partnerships with the local medical groups.” Kehoe suggested that such a change might now be possible, but he expressed concern over whether staff could be found due to the differential in salary from working in the field. Mathewson agreed that it would be a nice idea, but he and Lauer both said they would not want to substitute “quantity for quality.” Thayer introduced the idea of offering more apprenticeship opportunities for nursing students. The candidates were asked what they were willing to do to improve the transferability of MCCC credits to four-year institutions. They all said the board of trustees has limited ability to help. “We are a policy board,” Thayer said. “We hire and fire presidents.” “As a member of the board of trustees I am keenly interested in expanding those opportunities,” Braunlich said. Lauer expressed her experience as a traditional and non-traditional student, recognizing the problems some students face. “It’s really hard for some students to drive to Adrian, or even Toledo to go to college,” Lauer said. “I would really like to see the college continue the 2+2 programs.” Thayer and Braunlich both said that students should look to their advisors and student counselors for help when it comes to trying to take classes that will transfer to a four-
year school. Braunlich displayed pride in his work for the college and said he votes independently, when asked a question from the audience about his relationship with another board member. “My life’s an open book,” Braunlich said. “But that doesn’t necessarily mean I have to read it to you.” Kehoe expressed his commitment to bringing more technology-based programs to the college and said that he was excited to see plans for the new technology building. Braunlich noted that the design for the new building will allow different kinds of technology-based programs to come to the community college and share the building. Matthewson stressed that the college needs to collaborate with local businesses to create a broad spectrum of ownership of the new technology building in order to connect the community to project. He also emphasized the importance of keeping the college’s staff for as long as possible. All five of the candidates agreed that the faculty is responsible for MCCC’s success over the years. Thayer expressed confidence after the forum in the choices voters will face on the ballot. “No matter who you vote for, any choice is great,” she said. “All of the candidates are excellent choices and they all mean to do good things for the college.”
Casey Cheap Staff
Body of Lies, a movie based on Washington Post columnist David Ignatius’s 2007 novel, stars Leonardo DiCaprio and Russell Crowe in two roles with sometimes opposite intentions. It is yet another post 9/11 film about the CIA working with less than cooperative governments in the Middle East as part of a counter terrorism task force. The plot has been done before, most notably with Jamie Fox’s 2007 film, The Kingdom. The end of the film seemingly works as it should; but in order to get to the end, viewers are subject to the roller coaster ride that seems to weave itself nowhere toward the middle of the film. Rodger Ferris (DeCaprio) is
a CIA operative led all over the Middle East, from Iraq to Amman, and eventually Jordan. His job is to be the ground man for Ed Hoffman (Crowe), a CIA veteran who is calling the shots, usually from the U.S. But the general writing of the film was good. It is very clear to the viewer from the beginning, Ferris is the hero trying to unite those countering terrorism, and Hoffman is using every possible resource and betraying everyone he can in order to get the intelligence, or terrorist leader he needs. Overall it is an entertaining, but long film. Had it not fallen into some clichés, Body of Lies may have stood above other films that also portray anti-American sentiment.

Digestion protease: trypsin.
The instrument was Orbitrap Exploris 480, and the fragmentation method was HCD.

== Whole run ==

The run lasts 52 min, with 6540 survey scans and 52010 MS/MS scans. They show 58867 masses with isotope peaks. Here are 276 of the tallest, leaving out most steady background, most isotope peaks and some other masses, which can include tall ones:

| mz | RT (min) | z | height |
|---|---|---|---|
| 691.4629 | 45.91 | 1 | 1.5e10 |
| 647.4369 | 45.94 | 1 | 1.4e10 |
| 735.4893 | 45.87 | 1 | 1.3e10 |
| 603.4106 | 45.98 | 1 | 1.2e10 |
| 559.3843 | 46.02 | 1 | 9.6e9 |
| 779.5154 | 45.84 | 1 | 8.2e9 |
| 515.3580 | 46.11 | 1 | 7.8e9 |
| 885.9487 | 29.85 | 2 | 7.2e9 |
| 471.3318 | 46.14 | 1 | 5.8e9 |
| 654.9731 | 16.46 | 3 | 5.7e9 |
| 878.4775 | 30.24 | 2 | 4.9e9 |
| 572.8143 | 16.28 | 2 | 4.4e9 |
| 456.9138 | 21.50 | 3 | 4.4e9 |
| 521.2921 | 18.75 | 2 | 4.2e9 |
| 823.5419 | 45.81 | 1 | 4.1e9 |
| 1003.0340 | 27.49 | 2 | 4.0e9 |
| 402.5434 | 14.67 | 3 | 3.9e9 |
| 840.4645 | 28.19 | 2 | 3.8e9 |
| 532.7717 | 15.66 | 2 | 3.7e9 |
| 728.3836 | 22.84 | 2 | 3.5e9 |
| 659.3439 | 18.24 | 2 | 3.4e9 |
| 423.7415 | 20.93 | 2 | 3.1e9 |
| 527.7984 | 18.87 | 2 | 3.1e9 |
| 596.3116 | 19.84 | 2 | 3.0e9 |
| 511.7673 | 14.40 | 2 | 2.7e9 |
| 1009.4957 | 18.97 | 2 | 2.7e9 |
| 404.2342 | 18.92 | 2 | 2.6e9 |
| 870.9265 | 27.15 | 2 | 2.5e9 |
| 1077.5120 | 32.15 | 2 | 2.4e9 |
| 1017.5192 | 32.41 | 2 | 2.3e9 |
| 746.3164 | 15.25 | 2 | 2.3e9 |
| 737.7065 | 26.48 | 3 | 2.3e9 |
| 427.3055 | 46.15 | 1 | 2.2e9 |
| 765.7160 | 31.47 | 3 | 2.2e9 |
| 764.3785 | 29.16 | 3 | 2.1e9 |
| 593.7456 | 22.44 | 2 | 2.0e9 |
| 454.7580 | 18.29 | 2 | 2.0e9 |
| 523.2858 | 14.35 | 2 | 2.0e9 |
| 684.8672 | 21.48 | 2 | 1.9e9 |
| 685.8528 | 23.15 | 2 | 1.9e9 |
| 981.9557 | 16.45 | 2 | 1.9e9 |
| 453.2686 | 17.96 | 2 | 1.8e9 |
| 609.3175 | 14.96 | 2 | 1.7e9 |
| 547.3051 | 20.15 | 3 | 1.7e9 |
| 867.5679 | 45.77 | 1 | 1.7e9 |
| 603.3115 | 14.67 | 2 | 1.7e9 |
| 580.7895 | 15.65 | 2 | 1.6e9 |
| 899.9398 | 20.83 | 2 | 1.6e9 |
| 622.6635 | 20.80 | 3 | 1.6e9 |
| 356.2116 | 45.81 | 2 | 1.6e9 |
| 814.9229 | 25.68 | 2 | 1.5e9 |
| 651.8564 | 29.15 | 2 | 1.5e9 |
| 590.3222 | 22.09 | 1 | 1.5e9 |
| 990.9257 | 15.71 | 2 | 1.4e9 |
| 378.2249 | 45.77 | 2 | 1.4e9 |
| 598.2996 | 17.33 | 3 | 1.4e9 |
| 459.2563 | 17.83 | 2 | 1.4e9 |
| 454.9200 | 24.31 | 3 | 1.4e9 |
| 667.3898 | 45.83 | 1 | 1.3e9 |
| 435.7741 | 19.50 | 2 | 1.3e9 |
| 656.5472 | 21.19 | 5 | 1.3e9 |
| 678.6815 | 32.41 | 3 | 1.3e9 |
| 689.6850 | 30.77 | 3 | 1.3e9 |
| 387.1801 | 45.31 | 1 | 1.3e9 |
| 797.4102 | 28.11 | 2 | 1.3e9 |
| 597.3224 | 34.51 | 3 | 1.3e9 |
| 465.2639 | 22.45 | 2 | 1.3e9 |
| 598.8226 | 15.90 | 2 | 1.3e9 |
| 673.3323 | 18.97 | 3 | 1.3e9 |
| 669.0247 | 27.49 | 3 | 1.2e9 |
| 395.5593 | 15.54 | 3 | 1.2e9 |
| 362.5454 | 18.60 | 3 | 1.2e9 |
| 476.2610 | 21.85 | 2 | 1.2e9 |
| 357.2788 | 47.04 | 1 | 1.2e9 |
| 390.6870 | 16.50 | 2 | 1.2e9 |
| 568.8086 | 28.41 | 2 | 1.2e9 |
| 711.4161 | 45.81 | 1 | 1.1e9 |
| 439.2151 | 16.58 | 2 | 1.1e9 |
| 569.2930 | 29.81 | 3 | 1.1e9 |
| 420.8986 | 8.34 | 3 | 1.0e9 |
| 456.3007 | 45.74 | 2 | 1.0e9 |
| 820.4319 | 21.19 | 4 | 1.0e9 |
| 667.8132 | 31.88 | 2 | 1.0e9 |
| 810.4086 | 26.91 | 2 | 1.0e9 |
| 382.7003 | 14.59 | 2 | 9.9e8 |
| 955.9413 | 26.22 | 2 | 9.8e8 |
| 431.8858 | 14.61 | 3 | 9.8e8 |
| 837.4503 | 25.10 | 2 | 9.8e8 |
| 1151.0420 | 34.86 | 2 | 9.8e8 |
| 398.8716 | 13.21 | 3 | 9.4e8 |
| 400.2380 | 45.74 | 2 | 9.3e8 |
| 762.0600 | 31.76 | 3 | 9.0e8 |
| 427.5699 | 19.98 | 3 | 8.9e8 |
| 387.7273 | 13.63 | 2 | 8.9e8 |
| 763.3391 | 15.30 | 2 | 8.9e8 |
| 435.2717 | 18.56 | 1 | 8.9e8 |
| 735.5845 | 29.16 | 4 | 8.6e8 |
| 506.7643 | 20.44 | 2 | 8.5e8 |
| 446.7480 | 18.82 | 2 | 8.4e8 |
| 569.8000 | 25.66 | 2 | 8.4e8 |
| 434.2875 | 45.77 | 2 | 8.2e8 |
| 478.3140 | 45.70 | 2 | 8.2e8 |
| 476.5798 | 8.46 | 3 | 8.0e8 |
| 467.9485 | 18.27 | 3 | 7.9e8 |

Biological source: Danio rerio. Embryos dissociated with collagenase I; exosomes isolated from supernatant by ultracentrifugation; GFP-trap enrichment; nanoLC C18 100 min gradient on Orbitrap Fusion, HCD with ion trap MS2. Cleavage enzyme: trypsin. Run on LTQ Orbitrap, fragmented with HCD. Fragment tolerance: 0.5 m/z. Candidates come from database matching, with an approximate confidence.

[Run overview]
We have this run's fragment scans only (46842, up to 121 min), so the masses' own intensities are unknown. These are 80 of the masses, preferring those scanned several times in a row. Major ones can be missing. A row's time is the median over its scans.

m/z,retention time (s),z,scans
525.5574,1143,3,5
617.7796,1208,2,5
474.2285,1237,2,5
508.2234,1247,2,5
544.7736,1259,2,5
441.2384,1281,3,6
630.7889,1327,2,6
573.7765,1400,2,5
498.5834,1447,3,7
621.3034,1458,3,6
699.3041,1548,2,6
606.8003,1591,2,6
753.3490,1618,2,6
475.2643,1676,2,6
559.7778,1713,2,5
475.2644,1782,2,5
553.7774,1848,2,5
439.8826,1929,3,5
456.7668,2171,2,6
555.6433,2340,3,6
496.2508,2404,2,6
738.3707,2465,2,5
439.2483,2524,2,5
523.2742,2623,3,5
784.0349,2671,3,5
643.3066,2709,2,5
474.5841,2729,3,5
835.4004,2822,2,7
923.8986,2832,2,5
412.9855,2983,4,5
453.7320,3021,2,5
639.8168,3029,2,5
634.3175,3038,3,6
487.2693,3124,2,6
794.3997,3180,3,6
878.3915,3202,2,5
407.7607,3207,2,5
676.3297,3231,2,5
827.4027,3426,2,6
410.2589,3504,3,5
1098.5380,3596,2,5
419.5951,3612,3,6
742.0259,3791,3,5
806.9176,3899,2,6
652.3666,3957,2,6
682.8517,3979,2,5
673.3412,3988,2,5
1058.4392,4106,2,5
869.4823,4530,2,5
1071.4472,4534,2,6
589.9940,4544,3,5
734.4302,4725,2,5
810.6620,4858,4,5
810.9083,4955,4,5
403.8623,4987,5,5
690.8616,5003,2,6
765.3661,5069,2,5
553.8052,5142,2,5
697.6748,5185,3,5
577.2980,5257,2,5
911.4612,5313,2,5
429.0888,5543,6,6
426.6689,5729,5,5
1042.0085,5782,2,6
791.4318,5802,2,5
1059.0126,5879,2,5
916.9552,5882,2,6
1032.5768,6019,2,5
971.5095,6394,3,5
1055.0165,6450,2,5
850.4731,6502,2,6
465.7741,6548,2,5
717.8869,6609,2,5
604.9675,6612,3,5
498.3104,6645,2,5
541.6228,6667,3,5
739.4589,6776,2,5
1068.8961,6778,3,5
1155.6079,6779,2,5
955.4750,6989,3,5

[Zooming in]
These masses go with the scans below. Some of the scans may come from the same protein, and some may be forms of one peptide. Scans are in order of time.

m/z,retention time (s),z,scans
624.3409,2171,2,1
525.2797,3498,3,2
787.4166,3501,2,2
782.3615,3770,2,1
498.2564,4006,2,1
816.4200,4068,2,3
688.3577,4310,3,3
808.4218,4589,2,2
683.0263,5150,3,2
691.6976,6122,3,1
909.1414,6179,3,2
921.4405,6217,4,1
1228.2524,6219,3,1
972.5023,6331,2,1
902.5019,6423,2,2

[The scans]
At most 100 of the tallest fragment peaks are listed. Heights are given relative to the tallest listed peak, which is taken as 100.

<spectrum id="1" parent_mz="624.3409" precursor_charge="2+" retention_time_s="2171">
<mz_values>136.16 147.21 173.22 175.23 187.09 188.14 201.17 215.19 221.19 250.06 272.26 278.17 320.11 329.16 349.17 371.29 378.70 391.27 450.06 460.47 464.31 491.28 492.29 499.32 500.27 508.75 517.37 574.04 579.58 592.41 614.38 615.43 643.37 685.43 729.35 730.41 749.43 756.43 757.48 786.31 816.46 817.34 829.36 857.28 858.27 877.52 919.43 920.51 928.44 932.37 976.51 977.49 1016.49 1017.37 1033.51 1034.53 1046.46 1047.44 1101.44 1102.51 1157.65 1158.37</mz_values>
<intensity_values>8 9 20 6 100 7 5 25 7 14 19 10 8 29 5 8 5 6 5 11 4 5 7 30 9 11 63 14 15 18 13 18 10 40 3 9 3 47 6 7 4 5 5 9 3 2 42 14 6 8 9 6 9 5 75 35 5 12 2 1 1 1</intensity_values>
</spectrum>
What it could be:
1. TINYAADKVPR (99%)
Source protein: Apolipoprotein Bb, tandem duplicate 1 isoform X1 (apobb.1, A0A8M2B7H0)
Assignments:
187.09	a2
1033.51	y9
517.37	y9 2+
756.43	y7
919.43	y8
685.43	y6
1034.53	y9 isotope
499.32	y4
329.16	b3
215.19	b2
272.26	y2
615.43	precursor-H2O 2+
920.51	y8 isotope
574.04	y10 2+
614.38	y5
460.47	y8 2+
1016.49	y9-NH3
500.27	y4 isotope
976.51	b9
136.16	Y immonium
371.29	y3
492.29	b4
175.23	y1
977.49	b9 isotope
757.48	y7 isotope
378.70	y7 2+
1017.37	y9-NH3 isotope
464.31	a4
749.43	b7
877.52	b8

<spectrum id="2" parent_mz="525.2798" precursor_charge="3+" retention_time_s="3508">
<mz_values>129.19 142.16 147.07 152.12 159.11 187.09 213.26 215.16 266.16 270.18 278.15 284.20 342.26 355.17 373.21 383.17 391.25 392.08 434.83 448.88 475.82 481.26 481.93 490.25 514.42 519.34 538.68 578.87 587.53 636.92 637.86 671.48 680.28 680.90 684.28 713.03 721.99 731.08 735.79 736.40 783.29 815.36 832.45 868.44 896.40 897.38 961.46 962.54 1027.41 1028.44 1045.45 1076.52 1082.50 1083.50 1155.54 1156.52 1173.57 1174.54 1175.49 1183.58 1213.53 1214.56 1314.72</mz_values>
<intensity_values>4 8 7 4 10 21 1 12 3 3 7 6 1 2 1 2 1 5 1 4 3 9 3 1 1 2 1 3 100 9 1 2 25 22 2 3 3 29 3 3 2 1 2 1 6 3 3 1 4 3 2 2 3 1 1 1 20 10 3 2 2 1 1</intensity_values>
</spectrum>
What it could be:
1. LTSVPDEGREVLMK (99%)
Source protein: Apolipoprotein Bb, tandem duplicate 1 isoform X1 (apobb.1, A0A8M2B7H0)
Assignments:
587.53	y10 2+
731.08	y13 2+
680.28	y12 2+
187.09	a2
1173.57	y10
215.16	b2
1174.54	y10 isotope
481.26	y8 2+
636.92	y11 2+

8 THE AGORA
Poetry Night at MCCC When: Thursday, Oct. 30 Where: The Little Theater (In the basement of “C” Building)
There will be snacks and refreshments! Halloween Costumes are welcome! Bring your favorite poem, poetry book, or use one of ours!
DON”T MISS OUT!!
Hosted By: The MCCC Writing Center
Auditions! A Series of Shorts
Several Short Plays about Communication Parts available for mature adult men and women. Current enrollment at the college is preferable but not required.
Monday, Tuesday, and Wednesday Nov. 3, 4, and 5 from 7-9 p.m. Where: The Little Theatre (C-3)
Direct any questions to Scott McCloskey at 242-7300 ext. 5774
October 30, 2008
Menu Inspired by Cultures from Around the World
Cuisine 1300 is an elegant dining endeavor of the students and chefs at MCCC. It is open to public by reservation only and includes fine cuisine at affordable prices. Under the direction of Chef Kevin Thomas and Chef Vicki LaValle, the students will prepare a menu inspired by cultures from around the world. The Menu includes:
German Beer Soup, Shrimp Croquettes, Chicken Wild Mushrooms and Garlic, Rubbed Pork Loin with Apricot Glaze and Sauerkraut
Mediterranean: Italian Wedding Soup, Fresh
Figs with Goat Cheese and Peppered Honey, Moussaka, pasta Imperial
France: Lobster Bisque, Crab Crostini, Steak au Thailand: Pumpkin and Coconut Soup, Thai LetPoivre, Cognac Shrimp Home:
Backed Macaroni Martini, Crab Cakes, Shrimp and Garlic Stuffed Mushrooms, Wisconsin Chicken Sandwich, “The” Philly Cheese Steak, Cornbread Chicken with Cheesy Potatoes, Southern Cornmeal Crusted Catfish
tuce Wraps, Thai Chicken Curry, Teriyaki Salmon with Asian Sauce
Mexican Tortilla Soup, Smoked Jalapenos, Braised Pork Tenderloin, Senorita’s Chicken Tacos
Open from Oct 17 - Dec. 11 Monday, Wednesday, Thursday and Friday 11:30 a.m. and 11:45
Not open: Nov. 24-28 To make reservation call (734) 384-4272 between the hours of 9 a.m. and 4 p.m. Monday through Friday
Job Seeking Seminars
Create Dynamic Resumes & Cover Letters Monday, November 10 5:30 - 7 p.m. Whitman Center - 7777 Lewis Ave in Temperance Admission: $24 or FREE to Currently enrolled MCCC students
Tuesday, November 17 5:30 - 7 p.m. Whitman Center - 7777 Lewis Ave in Temperance Admission: $24 or FREE to Currently enrolled MCCC students For more information or to enroll in the seminars call the MCCC Whitman Center at (734) 847-0559
Meet with Carol Holton, UT Transfer Academic Adviser, at Monroe County Community College. Call 734.847.0559 to set up an appointment.